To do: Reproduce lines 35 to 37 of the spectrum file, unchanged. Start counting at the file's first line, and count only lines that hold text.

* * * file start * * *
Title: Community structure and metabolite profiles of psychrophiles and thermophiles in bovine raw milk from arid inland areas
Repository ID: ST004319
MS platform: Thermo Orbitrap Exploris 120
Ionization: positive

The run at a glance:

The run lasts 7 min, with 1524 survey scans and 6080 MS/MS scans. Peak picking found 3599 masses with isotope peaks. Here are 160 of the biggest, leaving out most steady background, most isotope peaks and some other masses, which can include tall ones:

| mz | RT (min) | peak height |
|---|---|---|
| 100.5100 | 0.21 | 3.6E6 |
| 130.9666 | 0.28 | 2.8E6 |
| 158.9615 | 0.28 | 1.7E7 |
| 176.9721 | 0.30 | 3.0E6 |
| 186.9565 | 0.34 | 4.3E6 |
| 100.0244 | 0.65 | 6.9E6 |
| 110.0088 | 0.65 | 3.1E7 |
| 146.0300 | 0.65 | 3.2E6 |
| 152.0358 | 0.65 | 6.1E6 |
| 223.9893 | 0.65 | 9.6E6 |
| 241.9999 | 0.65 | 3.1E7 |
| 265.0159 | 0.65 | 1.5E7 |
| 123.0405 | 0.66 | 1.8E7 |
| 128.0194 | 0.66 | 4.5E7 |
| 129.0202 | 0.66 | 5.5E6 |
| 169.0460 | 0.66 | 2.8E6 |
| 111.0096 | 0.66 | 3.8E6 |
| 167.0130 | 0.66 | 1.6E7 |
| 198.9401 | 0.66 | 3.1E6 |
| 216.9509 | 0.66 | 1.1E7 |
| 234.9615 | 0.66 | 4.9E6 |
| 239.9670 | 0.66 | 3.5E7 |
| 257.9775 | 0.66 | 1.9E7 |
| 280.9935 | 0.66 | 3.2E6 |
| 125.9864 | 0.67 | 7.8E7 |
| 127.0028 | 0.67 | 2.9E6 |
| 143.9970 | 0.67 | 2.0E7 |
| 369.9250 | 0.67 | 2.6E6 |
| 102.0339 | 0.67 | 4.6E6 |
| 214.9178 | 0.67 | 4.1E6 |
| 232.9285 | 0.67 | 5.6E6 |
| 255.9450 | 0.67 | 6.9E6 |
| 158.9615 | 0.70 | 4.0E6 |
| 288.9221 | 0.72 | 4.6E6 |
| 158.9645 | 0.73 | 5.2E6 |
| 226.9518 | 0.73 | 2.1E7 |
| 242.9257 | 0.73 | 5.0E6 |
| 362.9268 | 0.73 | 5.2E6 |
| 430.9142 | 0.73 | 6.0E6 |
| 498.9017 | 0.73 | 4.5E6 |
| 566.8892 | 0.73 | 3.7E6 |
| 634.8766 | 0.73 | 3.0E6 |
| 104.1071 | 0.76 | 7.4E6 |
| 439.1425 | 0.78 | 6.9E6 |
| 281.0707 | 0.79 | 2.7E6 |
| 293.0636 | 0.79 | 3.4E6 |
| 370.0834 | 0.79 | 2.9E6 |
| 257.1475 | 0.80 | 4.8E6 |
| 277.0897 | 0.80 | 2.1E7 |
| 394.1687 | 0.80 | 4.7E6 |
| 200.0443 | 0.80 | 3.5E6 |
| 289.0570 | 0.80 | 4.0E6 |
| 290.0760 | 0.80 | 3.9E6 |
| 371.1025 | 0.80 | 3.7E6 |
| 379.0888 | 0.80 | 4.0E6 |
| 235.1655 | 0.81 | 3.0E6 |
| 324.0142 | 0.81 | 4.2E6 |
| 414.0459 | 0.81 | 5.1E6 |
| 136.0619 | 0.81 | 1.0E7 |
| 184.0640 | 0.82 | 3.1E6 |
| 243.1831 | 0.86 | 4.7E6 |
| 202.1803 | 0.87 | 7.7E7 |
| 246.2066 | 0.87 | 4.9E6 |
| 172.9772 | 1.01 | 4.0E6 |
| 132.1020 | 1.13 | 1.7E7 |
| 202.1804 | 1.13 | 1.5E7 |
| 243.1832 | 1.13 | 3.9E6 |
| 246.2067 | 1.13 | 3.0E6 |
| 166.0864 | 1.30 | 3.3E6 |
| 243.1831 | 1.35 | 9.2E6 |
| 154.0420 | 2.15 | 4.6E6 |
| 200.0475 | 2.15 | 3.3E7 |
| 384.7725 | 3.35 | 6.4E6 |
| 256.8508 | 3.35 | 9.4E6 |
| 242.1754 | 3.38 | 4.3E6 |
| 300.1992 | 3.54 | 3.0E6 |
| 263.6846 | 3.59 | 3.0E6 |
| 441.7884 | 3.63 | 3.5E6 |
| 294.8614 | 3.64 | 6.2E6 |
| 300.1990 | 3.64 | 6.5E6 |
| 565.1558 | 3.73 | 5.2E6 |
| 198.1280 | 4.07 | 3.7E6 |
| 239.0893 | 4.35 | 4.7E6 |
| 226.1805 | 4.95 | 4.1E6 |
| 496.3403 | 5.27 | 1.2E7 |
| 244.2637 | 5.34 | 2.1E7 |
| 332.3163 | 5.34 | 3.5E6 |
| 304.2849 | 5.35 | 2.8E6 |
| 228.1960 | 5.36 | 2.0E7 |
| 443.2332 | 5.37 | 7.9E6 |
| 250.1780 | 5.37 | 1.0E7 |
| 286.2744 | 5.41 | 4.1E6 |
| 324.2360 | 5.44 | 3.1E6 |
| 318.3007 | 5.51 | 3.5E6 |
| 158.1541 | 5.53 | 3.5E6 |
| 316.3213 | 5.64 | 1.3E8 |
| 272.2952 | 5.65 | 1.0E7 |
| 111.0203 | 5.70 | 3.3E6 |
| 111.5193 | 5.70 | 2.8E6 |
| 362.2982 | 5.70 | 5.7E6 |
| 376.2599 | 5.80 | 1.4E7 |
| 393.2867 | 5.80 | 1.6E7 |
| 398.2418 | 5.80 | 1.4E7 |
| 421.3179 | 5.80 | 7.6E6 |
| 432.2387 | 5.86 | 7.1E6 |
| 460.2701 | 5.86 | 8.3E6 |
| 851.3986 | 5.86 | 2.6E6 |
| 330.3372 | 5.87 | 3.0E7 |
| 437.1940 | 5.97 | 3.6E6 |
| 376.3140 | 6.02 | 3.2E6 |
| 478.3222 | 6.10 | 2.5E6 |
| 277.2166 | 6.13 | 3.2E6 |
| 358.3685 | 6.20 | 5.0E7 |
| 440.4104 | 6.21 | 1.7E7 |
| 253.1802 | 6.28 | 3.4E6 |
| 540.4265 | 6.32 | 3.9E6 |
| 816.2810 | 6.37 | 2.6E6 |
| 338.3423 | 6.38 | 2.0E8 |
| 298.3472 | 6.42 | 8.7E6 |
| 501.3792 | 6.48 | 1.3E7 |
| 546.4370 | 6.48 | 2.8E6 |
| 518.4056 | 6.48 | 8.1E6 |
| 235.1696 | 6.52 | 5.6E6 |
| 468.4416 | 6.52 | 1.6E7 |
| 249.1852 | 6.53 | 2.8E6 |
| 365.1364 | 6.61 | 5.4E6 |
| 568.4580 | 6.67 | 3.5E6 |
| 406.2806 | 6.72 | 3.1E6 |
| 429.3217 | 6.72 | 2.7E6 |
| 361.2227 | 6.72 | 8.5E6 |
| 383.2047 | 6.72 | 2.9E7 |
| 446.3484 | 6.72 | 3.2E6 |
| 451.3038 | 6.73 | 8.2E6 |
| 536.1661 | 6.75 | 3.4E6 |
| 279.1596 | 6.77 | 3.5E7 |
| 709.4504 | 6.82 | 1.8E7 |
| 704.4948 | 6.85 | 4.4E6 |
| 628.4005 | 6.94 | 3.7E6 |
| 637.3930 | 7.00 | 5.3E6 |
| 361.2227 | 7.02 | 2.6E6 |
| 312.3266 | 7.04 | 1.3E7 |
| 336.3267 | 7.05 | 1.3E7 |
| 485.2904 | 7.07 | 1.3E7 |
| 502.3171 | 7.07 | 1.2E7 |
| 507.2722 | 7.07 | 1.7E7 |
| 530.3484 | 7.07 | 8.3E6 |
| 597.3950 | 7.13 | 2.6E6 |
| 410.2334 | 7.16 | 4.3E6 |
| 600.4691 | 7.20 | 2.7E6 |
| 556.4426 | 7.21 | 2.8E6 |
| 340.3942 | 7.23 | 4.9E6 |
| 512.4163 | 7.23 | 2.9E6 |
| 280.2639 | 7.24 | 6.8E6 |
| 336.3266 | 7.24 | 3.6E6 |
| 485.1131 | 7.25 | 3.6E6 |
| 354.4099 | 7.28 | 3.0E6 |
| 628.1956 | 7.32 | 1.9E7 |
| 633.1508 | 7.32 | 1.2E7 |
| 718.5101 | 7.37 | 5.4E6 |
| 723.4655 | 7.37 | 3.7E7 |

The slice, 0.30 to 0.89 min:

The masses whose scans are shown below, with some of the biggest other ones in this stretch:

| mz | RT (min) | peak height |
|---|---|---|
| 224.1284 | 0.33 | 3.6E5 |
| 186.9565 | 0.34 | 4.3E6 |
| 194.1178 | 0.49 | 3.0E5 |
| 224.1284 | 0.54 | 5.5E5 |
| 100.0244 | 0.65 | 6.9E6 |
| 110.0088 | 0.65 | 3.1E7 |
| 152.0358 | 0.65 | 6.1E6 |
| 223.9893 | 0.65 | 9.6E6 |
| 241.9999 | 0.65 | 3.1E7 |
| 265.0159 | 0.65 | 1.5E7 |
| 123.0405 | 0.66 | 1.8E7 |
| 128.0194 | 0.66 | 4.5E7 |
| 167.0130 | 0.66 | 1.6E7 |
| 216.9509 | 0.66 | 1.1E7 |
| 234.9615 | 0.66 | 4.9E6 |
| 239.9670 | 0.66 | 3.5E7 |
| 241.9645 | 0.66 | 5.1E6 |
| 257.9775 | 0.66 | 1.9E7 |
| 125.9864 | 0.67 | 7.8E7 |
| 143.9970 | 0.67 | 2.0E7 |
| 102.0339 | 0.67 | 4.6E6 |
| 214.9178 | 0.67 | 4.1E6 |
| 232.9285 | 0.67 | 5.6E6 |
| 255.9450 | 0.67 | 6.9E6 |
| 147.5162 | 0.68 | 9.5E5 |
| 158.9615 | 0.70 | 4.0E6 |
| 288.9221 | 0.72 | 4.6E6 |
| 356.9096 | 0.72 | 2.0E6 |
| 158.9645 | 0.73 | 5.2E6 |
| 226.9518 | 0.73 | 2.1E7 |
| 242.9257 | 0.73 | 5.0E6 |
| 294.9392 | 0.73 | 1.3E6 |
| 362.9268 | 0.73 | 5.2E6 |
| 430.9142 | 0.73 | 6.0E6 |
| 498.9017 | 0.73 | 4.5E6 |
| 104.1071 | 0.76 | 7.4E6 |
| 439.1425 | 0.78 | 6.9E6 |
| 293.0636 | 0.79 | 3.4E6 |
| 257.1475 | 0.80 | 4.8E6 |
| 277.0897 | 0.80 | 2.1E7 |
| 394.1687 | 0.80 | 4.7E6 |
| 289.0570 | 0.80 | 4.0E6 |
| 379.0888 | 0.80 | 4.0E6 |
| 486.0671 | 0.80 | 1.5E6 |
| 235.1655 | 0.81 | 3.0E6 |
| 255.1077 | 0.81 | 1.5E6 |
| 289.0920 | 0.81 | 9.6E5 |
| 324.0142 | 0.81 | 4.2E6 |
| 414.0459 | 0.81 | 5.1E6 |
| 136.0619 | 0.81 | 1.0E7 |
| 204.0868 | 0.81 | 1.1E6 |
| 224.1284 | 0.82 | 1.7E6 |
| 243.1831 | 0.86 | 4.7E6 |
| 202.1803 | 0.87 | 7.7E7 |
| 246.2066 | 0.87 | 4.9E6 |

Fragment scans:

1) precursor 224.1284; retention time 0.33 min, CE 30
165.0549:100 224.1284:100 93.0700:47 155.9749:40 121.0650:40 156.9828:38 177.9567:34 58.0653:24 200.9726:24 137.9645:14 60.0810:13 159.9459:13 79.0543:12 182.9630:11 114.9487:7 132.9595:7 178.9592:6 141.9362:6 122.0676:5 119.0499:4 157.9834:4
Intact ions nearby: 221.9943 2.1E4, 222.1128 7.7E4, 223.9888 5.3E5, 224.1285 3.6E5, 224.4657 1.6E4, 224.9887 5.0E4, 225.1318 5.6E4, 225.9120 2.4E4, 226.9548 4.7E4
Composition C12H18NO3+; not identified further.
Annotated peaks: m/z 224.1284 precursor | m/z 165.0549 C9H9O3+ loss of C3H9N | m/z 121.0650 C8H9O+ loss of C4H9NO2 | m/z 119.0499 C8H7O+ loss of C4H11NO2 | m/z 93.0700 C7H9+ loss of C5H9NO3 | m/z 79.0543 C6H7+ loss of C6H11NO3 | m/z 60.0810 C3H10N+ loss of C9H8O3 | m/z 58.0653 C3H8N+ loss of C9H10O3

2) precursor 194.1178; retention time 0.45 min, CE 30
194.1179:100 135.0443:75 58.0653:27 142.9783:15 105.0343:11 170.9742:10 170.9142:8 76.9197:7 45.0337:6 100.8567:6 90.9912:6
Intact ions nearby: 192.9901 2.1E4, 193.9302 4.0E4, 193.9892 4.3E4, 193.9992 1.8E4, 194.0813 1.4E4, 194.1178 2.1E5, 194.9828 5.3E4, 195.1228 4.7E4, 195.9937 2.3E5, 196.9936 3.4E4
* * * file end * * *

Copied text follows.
| 143.9970 | 0.67 | 2.0E7 |
| 369.9250 | 0.67 | 2.6E6 |
| 102.0339 | 0.67 | 4.6E6 |